Inuit Entertainers in the United States: From the Chicago World's Fair through the Birth of Hollywood (West Conshohocken, Pa.: Infinity Publishing, 2006).

"Inuit Entertainers in the United States," a five-part series published in Them Days (Labrador):

  • "The Chicago World's Fair and Its Aftermath, 1892-1896," 29 (Summer 2005): 3-16.
  • "Esther Eneutseak and the Exposition Tour of 1900-1902," 30 (Fall 2005): 4-18.
  • "Coney Island and the 1904 World's Fair" 30:3 (2006): 32-42.
  • "Making Exposition and Hollywood History" 30:4 (2006): 17-25.
  • "Hollywood's First 'Real Eskimos'" 31:1 (2007): 19-27.
  • "Mark Twain’s Anti-Imperialism, Then and Now." Reframing the Issues: Contemporary Essays in Peace Studies, ed. Caroline Higgins (Richmond, Ind.: Earlham College Press, 2004), 47-53.
  • "Behind the Song: Bread and Roses." Sing Out! 46 (Winter 2003): 92-93.

    "Mark Twain's Anti-Imperialist Writings in the 'American Century.'" In Vestiges of War: The Philippine-American War and the Aftermath of an Imperial Dream, 1899-1999, ed. Angel Velasco Shaw and Luis H. Francia (New York: New York Univ. Press, 2002), 38-56.

    "Mark Twain and Imperialism." In A Historical Guide to Mark Twain, ed. Shelley Fisher Fishkin (New York: Oxford University Press, 2002), 227-255.

    "Foreword." In The Story of the Lopez Family (Manila: Platypus Publishing, 2001), 5-13.

    "The Anti-Imperialist Movement, 1898-1921." In Whose America? The War of 1898 and the Battles to Define the Nation ed. Virginia M. Bouvier (Westport, Conn.: Praeger, 2001), 171-192.

    "The 'Stereoscopic' War of 1899." In Voices and Scenes of the Past: The Philippine-American War Retold, ed. Maria Serena I. Diokno (Quezon City: The Jose W. Diokno Foundation, 1999), 1-5.

    "Mark Twain's Opposition to United States Imperialism: A Centennial Perspective," BU Bulletin (Bicol University, Legazpi City, Philippines), Oct. 1998 - Jan. 1999.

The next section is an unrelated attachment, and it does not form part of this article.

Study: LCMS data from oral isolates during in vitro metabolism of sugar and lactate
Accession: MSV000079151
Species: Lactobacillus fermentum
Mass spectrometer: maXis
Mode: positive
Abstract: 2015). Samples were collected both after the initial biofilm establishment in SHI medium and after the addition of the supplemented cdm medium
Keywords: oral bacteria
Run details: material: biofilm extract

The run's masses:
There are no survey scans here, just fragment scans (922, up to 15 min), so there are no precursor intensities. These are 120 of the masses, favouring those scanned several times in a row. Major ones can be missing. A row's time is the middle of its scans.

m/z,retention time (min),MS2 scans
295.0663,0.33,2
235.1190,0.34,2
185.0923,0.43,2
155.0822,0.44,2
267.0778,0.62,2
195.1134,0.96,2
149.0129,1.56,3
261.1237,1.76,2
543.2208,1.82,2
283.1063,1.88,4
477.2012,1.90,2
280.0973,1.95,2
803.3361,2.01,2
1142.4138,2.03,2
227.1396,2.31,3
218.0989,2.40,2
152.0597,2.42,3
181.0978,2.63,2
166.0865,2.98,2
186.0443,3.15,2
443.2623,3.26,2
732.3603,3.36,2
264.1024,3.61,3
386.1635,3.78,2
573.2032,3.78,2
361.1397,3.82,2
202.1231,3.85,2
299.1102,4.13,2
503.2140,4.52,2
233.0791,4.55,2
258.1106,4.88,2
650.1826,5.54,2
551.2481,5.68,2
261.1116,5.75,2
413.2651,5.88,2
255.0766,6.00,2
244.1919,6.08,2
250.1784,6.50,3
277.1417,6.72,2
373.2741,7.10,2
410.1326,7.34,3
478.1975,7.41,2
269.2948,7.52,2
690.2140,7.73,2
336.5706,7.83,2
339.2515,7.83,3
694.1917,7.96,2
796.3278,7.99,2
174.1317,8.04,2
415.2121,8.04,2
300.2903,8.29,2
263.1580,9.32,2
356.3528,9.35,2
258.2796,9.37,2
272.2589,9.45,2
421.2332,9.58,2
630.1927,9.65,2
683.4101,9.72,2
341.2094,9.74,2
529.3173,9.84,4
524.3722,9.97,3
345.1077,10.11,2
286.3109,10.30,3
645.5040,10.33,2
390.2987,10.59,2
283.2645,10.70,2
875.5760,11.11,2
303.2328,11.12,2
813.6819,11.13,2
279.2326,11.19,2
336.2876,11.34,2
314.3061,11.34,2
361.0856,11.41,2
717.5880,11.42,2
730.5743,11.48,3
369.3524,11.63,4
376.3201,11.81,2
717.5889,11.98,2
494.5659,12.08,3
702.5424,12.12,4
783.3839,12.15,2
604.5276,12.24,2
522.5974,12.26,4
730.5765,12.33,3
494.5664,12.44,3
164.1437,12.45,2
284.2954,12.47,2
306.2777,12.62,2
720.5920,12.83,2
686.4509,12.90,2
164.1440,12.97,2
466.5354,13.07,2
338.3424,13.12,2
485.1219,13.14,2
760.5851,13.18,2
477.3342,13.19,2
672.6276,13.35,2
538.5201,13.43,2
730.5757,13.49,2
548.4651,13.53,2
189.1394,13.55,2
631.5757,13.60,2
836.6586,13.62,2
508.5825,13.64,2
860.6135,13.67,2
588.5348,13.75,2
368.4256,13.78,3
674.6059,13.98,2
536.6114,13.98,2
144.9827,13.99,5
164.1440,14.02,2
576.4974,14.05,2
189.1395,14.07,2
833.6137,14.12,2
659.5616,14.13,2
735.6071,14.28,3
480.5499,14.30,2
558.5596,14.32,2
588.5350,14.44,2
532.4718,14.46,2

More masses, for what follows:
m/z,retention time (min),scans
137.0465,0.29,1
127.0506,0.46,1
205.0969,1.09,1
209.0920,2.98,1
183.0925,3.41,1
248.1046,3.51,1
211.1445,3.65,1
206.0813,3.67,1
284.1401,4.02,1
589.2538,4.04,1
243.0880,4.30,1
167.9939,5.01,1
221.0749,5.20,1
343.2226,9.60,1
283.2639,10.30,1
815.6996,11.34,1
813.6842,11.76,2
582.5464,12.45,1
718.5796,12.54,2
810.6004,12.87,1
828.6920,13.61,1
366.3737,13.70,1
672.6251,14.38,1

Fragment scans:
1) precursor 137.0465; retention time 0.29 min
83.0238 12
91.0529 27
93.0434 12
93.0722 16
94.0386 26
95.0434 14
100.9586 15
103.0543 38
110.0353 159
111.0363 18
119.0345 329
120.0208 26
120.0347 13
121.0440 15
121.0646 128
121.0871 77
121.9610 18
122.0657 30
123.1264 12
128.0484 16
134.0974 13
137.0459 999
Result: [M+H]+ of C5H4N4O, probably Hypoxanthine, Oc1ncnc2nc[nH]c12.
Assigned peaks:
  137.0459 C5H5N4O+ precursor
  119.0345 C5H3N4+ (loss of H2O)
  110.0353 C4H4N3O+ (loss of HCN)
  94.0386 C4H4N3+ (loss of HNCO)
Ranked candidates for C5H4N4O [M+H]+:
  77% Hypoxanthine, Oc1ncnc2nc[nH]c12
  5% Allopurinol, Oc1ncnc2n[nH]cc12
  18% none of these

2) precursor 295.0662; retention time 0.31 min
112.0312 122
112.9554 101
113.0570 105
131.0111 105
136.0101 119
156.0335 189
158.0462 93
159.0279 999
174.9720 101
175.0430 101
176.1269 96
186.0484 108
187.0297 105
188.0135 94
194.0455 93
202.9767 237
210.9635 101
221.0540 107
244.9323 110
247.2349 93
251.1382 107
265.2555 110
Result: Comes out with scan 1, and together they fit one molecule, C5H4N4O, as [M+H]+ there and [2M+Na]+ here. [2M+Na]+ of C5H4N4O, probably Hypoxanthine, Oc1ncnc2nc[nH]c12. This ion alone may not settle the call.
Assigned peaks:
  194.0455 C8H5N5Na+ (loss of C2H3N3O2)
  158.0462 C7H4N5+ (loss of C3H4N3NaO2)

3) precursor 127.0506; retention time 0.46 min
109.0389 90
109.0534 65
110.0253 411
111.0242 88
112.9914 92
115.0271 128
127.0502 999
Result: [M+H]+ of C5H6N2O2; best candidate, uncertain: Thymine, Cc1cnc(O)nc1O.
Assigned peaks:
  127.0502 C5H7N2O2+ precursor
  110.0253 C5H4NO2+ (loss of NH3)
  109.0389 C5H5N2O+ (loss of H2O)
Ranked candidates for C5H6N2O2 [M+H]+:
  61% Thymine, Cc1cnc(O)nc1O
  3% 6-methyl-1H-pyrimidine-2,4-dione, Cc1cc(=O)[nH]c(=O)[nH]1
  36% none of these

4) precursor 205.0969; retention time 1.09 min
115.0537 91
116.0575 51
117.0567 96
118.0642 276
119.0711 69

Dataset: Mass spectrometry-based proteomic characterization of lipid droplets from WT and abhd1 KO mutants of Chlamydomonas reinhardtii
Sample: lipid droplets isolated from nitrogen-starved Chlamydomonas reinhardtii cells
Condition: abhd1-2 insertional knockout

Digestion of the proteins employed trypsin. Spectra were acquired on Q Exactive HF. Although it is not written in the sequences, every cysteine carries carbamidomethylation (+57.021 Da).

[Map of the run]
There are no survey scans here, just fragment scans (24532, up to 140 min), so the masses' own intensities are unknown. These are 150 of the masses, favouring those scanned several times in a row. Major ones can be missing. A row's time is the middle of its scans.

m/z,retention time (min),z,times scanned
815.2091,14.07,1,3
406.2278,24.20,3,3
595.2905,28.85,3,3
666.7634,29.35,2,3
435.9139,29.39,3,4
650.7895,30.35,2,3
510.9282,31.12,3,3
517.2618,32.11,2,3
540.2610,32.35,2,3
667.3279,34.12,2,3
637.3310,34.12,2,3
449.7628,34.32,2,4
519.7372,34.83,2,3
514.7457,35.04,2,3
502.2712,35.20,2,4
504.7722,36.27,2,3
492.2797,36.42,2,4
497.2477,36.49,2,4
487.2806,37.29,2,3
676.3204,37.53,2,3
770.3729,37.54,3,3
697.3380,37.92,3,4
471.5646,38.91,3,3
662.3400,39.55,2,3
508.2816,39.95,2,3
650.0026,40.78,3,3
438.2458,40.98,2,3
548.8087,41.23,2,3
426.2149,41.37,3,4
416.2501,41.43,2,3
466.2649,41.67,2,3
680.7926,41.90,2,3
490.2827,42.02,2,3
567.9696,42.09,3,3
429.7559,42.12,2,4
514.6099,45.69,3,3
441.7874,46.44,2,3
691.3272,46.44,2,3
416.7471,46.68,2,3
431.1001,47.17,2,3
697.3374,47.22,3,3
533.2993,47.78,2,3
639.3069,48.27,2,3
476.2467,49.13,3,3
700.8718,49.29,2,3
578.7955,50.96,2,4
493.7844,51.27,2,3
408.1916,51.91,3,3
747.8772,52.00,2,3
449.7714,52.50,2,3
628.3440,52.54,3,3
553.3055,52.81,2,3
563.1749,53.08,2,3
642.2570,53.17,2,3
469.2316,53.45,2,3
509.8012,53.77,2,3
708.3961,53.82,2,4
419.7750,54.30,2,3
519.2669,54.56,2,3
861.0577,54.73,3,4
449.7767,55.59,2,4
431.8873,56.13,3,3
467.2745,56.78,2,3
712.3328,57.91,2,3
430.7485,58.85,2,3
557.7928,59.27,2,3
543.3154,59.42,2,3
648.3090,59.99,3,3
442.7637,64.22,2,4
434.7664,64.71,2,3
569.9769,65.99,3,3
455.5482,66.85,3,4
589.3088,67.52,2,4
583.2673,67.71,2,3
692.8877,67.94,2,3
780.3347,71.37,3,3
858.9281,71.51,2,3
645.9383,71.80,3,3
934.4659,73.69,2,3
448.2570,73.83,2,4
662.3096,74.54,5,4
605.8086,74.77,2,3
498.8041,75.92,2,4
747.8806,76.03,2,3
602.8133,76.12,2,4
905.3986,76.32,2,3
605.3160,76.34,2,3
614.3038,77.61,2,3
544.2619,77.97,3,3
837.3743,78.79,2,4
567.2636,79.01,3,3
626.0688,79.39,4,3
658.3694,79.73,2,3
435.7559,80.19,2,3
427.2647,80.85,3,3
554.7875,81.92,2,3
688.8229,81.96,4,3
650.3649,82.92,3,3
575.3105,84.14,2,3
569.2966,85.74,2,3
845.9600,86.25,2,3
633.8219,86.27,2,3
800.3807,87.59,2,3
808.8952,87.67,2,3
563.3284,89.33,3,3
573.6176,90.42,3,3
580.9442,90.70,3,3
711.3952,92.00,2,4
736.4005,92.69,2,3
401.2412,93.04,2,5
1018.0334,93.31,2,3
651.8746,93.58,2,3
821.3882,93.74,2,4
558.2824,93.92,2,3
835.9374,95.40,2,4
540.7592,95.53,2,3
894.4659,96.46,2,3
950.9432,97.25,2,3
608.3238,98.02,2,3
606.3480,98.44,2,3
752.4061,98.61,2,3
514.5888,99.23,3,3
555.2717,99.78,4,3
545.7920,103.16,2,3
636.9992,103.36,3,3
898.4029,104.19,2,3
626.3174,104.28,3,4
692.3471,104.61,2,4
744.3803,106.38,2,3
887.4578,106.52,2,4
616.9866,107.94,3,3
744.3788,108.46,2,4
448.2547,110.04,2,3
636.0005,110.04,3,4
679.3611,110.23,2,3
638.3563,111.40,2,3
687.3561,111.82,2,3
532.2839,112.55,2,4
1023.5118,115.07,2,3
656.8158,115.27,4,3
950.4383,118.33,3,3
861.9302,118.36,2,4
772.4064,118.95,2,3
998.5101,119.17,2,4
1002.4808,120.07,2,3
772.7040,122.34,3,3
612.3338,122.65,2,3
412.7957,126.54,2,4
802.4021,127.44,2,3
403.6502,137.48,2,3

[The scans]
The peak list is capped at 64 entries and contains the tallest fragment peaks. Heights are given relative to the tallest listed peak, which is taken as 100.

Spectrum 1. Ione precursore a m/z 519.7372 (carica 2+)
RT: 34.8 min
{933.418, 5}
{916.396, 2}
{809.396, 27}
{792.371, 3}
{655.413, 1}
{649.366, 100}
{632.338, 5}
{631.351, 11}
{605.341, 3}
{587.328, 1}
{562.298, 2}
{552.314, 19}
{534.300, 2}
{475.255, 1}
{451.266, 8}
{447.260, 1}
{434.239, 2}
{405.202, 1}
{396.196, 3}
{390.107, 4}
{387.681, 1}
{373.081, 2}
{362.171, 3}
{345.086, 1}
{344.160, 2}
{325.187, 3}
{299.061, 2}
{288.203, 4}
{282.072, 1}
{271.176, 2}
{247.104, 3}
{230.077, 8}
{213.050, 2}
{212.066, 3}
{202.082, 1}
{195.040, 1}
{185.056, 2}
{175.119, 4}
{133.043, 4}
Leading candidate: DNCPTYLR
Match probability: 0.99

"The Anti-Imperialist League and the Origins of Filipino-American Oppositional Solidarity." Amerasia Journal 24:2 (Summer 1998): 65-85.

    "Mark Twain and the Single Tax Movement." The Georgist Journal No. 87 (Summer 1997): 5-10.

    "'Prodigally Endowed With Sympathy for the Cause': Mark Twain's Involvement with the Anti-Imperialist League." Mark Twain Journal 32 (Spring 1994): 2-25 (mailed spring 1997). Enl. and rev. version of article first published in Ephemera Journal 5 (1992): 50-68.

    "William Dean Howells and the Anti-Imperialist League." Mark Twain Journal 32 (Spring 1994): 25-26 (mailed spring 1997).

    "An Empire Is Not a Frontier: Mark Twain's Opposition to United States Imperialism." Over Here: Reviews in American Studies 15 (Summer-Winter 1995): 58-70.

    "Sitting in Darkness: An Unheeded Message About U.S. Militarism." Baltimore Sun (April 23, 1995), J1, J6. Also distributed by the Los Angeles Times Wire Service.

    "Mark Twain, William Dean Howells, and the Anti-Imperialist League, 1899-1920." In Proceedings of the 1994 Maxwell Colloquium (Syracuse: Maxwell School of Citizenship and Public Affairs, Syracuse Univ., 1995), 105-110.